This is only one of the special Youth Waterfowl Hunting Days and Junior Waterfowl Hunts held during the 2016-17 season. The Northeastern Zone Federal Youth Waterfowl Hunt days were held Sept. 24-25, and Sacramento and Delevan National Wildlife Refuges have held special junior hunts where all blinds were reserved for junior hunters. Private organizations like the California Waterfowl Association, chapters of Ducks Unlimited and private clubs provide special youth hunting opportunities throughout the season.

“Youth Waterfowl Hunting Days are something California Waterfowl really looks forward to as a chance to pass on the tradition of waterfowl hunting to another generation,” said the California Waterfowl Association’s Vice President of Conservation Jake Messerli.

In the Central Valley, Delevan, Colusa and Sacramento National Wildlife Refuges are scheduled to be open for the youth hunt days while Sutter National Wildlife Refuge will remain closed. Gray Lodge Wildlife Area will be completely open. Little Dry Creek will have a limited quota if no new flooding occurs. Each of these hunt areas are part of the CDFW reservation system and may fill for the opening Saturday. Gray Lodge Wildlife Area is not expected to fill by reservation and will offer walk-on opportunities. Last year at Gray Lodge, 55 young hunters averaged four ducks each.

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Media Contacts:
Melanie Weaver, CDFW Waterfowl Program, (916) 445-3717
Harry Morse, CDFW Communications, (916) 322-8908

CDFW Increases Its Booths and Educational Events at Annual Sportsmen’s Show in Sacramento

The California Department of Fish and Wildlife (CDFW) has returned with even greater presence to the International Sportsmen’s Exposition (ISE) at Cal Expo in Sacramento, which began yesterday and runs through Sunday, Jan. 22. This is the largest hunting, fishing and outdoor recreation show of its kind in northern California and marks the 30th year of the event in Sacramento.

CDFW has increased its presence at the ISE show in Sacramento, as its fisheries and wildlife branches now have their own booths adjacent to the main CDFW booth located in the Pavilion Building (space 3700). There will also be a booth providing information on invasive species.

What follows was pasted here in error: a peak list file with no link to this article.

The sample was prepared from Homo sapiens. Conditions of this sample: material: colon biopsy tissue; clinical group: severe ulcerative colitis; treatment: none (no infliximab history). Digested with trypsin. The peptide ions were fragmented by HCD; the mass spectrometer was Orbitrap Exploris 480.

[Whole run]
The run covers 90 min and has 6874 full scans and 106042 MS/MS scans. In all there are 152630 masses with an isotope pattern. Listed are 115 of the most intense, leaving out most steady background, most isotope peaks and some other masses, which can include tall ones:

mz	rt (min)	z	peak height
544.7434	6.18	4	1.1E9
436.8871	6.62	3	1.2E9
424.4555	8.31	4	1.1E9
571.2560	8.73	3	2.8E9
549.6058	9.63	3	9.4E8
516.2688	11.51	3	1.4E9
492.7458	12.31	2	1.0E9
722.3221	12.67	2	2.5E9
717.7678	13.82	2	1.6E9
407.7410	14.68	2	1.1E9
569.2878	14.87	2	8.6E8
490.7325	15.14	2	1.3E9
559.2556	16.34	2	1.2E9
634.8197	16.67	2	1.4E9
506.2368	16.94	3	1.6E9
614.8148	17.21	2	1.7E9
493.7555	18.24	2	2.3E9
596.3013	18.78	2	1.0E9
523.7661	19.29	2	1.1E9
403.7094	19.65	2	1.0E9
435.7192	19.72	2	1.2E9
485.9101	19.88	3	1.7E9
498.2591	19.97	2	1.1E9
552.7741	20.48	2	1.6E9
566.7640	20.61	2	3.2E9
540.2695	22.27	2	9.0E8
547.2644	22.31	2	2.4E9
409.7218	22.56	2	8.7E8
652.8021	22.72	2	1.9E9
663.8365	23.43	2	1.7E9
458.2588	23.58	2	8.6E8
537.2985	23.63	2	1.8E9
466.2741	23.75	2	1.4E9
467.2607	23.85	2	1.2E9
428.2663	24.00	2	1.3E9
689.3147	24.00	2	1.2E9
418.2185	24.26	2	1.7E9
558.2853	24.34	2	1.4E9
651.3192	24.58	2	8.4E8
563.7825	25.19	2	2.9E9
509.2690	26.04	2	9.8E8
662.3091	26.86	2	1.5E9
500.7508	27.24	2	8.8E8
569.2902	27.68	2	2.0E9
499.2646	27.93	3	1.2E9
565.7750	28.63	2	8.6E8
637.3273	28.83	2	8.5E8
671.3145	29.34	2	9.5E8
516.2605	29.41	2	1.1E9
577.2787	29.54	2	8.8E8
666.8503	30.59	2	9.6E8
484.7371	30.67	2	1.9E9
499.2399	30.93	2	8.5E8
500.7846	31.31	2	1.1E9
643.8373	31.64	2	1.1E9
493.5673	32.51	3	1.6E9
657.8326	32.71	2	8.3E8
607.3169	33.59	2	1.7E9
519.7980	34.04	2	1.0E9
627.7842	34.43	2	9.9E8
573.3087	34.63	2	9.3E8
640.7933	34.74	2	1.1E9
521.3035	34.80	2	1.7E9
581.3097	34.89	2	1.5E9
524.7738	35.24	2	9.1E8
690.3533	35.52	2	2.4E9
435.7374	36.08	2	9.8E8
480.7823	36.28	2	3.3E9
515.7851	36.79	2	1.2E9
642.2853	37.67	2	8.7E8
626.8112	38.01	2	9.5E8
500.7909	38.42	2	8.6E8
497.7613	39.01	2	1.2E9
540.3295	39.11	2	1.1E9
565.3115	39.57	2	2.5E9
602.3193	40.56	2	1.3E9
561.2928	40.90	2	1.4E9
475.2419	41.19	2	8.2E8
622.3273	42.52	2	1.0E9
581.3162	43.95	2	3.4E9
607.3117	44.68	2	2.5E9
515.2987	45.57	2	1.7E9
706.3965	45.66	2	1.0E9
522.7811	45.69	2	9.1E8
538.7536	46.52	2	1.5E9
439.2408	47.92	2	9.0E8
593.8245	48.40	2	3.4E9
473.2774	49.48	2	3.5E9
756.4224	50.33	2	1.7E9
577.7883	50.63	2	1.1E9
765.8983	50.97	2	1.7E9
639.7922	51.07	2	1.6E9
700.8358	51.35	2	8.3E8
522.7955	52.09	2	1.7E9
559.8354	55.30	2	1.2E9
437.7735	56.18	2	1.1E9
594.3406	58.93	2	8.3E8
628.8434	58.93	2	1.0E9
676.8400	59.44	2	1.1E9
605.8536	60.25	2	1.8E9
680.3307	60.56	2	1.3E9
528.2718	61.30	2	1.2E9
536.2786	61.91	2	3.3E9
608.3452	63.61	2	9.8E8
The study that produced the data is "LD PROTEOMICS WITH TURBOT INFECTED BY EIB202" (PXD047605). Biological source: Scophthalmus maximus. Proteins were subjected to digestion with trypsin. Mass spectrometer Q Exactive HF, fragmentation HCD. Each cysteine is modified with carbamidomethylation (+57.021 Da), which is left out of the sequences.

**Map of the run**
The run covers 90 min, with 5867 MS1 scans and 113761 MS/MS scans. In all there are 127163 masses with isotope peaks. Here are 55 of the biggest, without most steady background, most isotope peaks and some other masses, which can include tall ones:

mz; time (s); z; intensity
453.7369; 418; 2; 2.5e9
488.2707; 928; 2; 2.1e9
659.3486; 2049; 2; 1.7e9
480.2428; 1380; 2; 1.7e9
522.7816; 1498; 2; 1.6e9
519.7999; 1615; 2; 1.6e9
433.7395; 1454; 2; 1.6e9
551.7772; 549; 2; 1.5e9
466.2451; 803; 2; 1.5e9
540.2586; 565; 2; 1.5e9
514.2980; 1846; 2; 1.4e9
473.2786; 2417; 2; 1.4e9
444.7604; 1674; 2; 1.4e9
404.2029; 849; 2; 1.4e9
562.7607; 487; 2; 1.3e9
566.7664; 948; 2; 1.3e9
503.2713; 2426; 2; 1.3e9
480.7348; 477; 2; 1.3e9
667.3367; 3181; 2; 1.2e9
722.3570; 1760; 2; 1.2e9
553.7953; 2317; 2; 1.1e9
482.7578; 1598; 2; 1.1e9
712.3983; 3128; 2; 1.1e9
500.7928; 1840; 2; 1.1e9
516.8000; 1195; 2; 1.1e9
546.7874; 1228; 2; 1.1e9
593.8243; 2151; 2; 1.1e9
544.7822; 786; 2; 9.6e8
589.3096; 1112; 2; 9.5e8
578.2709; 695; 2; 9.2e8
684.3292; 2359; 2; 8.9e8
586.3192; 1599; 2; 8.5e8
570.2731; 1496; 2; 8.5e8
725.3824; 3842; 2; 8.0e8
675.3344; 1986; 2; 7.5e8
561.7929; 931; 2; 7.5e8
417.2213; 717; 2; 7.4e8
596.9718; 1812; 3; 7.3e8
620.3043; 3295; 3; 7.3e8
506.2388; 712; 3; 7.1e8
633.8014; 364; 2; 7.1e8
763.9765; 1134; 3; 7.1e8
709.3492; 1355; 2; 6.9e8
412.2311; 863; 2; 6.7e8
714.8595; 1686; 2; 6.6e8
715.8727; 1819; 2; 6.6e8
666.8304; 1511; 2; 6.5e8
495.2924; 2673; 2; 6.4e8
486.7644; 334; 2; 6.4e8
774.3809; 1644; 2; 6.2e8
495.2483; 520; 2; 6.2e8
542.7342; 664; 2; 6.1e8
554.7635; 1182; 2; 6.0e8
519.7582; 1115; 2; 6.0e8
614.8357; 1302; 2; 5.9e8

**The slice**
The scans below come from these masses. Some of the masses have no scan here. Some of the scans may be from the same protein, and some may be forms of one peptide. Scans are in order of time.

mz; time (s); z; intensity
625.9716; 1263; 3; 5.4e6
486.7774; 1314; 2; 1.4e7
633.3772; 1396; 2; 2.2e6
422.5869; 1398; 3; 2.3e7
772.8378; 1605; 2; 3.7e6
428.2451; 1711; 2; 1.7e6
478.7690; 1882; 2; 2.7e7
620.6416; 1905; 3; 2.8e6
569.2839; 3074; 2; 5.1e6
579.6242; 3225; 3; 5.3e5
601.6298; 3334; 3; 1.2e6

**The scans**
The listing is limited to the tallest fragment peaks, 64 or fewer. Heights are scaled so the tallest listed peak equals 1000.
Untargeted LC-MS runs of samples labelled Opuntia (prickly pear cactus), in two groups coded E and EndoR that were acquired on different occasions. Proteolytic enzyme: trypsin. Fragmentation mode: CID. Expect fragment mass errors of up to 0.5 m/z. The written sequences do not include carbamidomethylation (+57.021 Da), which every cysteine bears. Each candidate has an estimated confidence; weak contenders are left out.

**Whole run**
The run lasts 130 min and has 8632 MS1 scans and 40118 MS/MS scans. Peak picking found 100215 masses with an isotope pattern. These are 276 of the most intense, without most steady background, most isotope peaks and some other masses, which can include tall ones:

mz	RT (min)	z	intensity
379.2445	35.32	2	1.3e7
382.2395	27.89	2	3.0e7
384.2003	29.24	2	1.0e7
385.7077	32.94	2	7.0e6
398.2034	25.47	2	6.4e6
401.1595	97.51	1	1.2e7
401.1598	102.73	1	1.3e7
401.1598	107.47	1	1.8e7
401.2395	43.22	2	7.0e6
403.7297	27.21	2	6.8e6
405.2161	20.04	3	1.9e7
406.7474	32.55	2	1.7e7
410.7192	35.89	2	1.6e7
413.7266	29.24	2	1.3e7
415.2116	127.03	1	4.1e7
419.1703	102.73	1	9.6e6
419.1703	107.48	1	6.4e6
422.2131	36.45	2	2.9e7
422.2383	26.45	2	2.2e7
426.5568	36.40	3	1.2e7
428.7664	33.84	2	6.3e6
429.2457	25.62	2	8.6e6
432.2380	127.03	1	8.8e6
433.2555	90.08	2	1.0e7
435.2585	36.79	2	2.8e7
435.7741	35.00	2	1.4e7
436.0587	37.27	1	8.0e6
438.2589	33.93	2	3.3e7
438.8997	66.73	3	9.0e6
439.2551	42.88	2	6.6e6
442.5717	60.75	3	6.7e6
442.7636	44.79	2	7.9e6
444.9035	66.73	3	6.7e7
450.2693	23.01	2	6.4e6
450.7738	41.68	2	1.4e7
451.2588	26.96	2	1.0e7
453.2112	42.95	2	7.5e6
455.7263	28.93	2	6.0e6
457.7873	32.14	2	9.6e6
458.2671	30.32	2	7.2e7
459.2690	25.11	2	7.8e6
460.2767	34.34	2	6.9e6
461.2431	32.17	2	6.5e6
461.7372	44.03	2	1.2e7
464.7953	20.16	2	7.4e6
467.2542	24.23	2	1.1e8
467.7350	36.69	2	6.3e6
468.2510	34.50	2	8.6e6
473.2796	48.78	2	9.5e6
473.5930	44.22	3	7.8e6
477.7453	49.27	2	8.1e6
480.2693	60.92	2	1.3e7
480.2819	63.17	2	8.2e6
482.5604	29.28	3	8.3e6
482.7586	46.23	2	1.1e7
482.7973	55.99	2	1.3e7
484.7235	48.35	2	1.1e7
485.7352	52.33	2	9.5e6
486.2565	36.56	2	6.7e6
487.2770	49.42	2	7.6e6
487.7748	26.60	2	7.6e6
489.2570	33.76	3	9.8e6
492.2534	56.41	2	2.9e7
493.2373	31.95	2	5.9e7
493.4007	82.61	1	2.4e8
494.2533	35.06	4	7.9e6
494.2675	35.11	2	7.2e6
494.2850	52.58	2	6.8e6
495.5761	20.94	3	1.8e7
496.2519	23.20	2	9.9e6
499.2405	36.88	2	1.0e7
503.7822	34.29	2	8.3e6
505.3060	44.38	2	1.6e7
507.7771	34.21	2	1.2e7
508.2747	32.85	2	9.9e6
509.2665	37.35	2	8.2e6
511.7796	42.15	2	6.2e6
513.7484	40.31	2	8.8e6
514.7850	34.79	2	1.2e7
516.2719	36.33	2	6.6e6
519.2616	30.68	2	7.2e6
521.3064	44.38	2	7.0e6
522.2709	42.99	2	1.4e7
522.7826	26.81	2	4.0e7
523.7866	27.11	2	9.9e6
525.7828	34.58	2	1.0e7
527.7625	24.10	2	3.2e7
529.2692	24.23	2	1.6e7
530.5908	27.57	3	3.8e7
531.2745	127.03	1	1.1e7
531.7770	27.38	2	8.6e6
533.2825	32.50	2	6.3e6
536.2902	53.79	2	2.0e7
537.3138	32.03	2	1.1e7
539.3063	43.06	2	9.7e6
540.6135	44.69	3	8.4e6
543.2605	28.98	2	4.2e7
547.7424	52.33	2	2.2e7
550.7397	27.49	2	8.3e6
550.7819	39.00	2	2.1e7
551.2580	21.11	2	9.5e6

The main CDFW booth is selling all licenses, tags, report cards and warden stamps. This provides an enhanced opportunity for department staff to respond to angling and hunting constituents by answering their questions, and discussing programs and available fishing and hunting opportunities throughout the state. At its main booth, CDFW is selling its current warden stamp, with proceeds from the $5 stamp supporting wildlife officers and K-9 teams and helping fund the purchase of law enforcement equipment.

For the fourth year, CDFW’s leaders will hold a panel discussion about various topics of interest to California hunters and anglers. The open-forum panel is scheduled in the California Sportsmen’s Theater in the Pavilion Building on Saturday, Jan. 21, at 1 p.m.  Audience members are encouraged to ask questions of the panel.

Additional CDFW booths and highlights will include:

  • CDFW’s First Trout-Planting Truck — This 1925 Dodge pickup was the first truck used for planting trout. The fish back then were transported in big milk cans! It has been refurbished and will be on display near the Youth Fair Expo Center. The vintage truck still runs and looks as if it just rolled off the showroom floor.
  • Wildlife Officer and Recruitment Trailer with Laser Shot. CDFW’s Law Enforcement trailer will be on display outside the Pavilion Building, featuring a taxidermy display and a free, laser-shot hunting simulator game. Wildlife officers, including statewide recruiting Lieutenant Specialist Chris Stoots, will answer questions about employment opportunities. Large-equipment assets used to study, manage and protect California’s wildlife and fisheries, including boats, traps and more, will also be on display.
  • 2017 Hunting Heritage Youth Essay Contest Winner Honored — Tyler Benedetti, a 17-year-old youth hunter from Morgan Hill, recently earned the top prize, a lifetime hunting license donated by the Wildlife Officer Foundation, for winning the annual “Passing on the Tradition” essay contest. The grand prize will be awarded to Tyler during a ceremony Saturday at 1:30 p.m. in Cal Expo’s Adventure Theater.
  • A Youth Fair in the Expo Center will feature information on the California Fishing Passport Program, Fishing in the City Program, Hunter Education, Bear Aware Program, the Nimbus Fish Hatchery Interpretive Services Program and feature a Youth Fishing Pond, with trout provided by CDFW.
  • Outdoor California — Free copies of CDFW’s award-winning magazine will be available (as supplies last) at the main booth. Yearly subscriptions may also be purchased for $15.
  • The Cal Expo State Fairgrounds are located at 1600 Exposition Blvd. in Sacramento.  ISE show hours are 11 a.m. to 8 p.m. today; 10 a.m. to 7 p.m. on Saturday; and 10 a.m. to 5 p.m. on Sunday. Admission is $17 for adults and youths under age 16 are free. There is a $10 charge to park on the Cal Expo grounds.